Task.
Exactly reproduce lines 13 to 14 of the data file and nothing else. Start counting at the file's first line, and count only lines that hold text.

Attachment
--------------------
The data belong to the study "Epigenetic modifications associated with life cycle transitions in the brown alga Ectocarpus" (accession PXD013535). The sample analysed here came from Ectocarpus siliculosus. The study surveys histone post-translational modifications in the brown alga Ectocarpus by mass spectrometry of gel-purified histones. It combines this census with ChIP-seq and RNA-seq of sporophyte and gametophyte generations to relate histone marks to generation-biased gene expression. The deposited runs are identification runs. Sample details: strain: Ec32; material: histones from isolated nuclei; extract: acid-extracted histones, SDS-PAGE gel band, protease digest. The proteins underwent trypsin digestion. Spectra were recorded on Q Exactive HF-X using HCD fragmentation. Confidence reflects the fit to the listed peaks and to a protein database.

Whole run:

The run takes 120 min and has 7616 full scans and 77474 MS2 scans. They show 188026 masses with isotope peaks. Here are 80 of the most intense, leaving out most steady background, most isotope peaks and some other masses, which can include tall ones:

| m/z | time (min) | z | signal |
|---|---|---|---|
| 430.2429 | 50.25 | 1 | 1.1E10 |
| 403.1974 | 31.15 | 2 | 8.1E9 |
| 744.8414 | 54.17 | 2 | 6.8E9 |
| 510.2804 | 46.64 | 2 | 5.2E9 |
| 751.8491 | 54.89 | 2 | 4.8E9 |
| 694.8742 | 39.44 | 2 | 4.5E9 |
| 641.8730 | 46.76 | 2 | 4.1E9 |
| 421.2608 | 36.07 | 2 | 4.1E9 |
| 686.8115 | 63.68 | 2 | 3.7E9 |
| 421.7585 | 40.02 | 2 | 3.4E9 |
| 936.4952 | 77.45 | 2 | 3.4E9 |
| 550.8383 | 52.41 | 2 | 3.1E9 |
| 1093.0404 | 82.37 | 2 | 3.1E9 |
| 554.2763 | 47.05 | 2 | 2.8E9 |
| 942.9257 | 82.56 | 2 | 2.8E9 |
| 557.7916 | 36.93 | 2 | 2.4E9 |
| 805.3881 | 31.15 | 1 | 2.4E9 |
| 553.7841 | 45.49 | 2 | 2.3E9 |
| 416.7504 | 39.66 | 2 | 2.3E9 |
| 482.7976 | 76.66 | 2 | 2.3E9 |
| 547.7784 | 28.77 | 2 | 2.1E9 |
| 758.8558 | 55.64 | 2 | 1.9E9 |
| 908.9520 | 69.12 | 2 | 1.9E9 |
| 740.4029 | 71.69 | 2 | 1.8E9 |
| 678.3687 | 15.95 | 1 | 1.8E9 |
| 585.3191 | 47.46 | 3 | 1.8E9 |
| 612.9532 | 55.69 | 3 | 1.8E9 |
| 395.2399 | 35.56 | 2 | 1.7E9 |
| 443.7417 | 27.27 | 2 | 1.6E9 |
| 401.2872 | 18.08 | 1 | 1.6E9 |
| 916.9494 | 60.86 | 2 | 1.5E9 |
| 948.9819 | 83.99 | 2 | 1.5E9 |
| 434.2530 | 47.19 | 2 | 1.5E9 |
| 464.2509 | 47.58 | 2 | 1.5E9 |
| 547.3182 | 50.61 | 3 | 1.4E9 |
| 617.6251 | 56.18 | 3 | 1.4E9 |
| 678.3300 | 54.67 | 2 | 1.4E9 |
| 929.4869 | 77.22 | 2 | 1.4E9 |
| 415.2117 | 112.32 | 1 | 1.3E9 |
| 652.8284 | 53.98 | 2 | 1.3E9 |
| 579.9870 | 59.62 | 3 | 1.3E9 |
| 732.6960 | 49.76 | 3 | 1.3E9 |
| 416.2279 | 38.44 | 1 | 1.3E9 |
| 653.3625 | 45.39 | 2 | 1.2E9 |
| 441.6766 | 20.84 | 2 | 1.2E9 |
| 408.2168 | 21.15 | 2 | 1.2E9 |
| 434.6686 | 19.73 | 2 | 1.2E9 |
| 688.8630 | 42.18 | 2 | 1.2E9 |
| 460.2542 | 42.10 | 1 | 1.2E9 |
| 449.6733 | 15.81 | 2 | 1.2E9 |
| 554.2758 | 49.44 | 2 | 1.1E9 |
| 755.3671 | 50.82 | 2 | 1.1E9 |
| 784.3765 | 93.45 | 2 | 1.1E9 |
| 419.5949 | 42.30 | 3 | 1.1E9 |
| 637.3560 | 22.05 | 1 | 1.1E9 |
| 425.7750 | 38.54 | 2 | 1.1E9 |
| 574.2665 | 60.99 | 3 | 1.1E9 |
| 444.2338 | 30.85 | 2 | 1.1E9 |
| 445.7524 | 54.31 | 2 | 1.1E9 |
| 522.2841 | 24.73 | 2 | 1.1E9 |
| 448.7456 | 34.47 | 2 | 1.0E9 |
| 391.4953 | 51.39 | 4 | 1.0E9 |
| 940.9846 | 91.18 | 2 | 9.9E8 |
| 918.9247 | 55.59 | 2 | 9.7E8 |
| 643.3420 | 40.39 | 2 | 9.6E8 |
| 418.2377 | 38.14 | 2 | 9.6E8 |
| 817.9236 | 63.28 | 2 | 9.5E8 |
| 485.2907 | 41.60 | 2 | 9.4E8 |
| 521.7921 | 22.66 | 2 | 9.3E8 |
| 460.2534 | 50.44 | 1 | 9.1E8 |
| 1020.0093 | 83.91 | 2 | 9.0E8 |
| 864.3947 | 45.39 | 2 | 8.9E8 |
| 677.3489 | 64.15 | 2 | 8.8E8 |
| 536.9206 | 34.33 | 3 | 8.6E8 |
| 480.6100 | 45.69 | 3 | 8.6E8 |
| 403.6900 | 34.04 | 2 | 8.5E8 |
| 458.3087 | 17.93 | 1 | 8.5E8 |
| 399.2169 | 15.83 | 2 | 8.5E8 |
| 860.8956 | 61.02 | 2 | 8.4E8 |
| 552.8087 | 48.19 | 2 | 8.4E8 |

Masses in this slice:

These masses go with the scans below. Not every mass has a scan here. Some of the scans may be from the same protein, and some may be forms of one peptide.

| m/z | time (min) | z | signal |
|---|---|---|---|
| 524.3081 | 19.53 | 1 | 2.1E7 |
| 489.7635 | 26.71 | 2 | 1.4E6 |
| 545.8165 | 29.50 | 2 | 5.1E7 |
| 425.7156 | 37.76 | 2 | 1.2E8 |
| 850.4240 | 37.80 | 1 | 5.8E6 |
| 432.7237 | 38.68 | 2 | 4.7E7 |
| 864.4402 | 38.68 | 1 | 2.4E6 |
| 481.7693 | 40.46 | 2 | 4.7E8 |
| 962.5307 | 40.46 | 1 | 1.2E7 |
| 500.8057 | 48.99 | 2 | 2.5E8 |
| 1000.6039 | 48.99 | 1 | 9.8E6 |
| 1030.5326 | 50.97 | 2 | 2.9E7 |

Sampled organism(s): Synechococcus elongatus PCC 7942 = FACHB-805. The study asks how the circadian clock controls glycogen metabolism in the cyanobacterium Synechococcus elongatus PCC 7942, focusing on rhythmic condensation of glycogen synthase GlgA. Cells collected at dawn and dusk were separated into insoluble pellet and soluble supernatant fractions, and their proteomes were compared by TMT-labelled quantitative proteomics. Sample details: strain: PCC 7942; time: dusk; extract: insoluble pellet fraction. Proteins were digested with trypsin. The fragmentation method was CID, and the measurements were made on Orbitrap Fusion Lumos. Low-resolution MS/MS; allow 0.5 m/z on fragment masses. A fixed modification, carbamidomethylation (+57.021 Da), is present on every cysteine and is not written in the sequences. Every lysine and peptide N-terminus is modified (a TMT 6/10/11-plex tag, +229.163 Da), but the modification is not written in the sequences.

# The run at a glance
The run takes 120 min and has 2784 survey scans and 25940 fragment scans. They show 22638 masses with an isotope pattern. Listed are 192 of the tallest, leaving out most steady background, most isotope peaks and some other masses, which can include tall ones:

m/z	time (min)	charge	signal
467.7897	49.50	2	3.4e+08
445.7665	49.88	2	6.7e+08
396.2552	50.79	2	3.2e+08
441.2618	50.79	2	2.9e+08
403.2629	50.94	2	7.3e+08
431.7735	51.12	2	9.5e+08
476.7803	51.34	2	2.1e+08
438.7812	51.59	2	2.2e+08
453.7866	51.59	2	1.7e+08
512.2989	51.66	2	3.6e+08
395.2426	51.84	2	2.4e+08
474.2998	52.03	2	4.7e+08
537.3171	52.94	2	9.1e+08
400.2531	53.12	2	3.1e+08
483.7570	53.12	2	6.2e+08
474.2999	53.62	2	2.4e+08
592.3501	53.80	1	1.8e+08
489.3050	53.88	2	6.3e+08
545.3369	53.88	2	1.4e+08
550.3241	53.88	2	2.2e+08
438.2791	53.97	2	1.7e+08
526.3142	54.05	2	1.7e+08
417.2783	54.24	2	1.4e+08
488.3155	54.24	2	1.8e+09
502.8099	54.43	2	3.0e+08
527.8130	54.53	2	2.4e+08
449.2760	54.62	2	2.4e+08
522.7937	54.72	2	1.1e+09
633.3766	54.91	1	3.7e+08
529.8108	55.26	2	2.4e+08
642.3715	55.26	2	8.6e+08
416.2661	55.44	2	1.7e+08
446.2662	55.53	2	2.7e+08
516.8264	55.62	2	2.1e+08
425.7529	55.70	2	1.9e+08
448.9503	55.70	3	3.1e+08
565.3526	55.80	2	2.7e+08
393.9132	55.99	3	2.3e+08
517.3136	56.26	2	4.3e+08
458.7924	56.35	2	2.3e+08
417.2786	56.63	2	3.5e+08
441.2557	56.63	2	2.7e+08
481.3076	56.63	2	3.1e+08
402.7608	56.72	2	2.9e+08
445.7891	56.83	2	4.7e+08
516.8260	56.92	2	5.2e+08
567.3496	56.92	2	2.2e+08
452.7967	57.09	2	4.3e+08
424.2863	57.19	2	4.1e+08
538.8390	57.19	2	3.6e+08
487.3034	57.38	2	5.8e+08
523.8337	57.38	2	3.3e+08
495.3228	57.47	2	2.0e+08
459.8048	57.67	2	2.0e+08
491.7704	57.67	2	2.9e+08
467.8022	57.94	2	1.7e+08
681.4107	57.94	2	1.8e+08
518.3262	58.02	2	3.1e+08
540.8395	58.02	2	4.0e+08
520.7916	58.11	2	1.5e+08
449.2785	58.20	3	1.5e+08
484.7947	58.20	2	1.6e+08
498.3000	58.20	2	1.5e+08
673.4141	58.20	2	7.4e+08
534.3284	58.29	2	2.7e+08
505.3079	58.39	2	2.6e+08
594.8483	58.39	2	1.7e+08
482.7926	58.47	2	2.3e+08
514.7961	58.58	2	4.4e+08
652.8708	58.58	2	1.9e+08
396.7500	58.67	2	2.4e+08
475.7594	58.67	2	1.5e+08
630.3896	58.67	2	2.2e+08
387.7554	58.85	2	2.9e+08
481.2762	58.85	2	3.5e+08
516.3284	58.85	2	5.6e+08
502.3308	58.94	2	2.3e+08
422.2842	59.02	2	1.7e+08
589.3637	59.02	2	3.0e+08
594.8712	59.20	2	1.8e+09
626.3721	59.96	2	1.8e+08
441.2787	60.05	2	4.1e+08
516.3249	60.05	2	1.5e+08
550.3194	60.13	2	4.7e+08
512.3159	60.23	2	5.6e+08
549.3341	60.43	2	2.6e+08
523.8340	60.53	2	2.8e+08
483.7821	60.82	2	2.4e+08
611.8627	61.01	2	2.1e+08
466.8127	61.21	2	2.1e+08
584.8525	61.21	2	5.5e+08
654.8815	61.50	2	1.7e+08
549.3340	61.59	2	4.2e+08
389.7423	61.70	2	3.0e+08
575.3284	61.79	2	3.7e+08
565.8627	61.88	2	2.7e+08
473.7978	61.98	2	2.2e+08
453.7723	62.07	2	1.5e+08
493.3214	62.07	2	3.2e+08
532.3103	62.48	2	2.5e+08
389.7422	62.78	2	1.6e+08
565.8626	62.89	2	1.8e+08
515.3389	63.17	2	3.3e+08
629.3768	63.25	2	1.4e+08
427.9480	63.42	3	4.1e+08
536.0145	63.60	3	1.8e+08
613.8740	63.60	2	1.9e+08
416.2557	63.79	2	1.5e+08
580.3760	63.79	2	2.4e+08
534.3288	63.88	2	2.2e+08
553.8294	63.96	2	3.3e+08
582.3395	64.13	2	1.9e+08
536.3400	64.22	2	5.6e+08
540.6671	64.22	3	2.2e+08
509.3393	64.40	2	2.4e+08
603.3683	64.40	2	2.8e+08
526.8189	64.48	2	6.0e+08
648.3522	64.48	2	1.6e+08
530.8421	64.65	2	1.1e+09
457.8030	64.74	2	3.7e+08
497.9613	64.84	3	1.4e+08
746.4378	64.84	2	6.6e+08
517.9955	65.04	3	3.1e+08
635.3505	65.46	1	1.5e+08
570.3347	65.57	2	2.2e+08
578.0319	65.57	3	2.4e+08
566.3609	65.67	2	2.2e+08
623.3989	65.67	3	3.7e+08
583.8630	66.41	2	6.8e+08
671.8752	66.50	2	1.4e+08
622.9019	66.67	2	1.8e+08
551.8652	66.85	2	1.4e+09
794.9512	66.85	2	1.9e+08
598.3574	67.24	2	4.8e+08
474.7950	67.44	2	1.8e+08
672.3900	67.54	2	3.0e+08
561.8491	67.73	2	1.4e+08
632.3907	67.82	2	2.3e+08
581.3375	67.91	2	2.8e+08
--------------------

| 421.2608 | 36.07 | 2 | 4.1E9 |
| 686.8115 | 63.68 | 2 | 3.7E9 |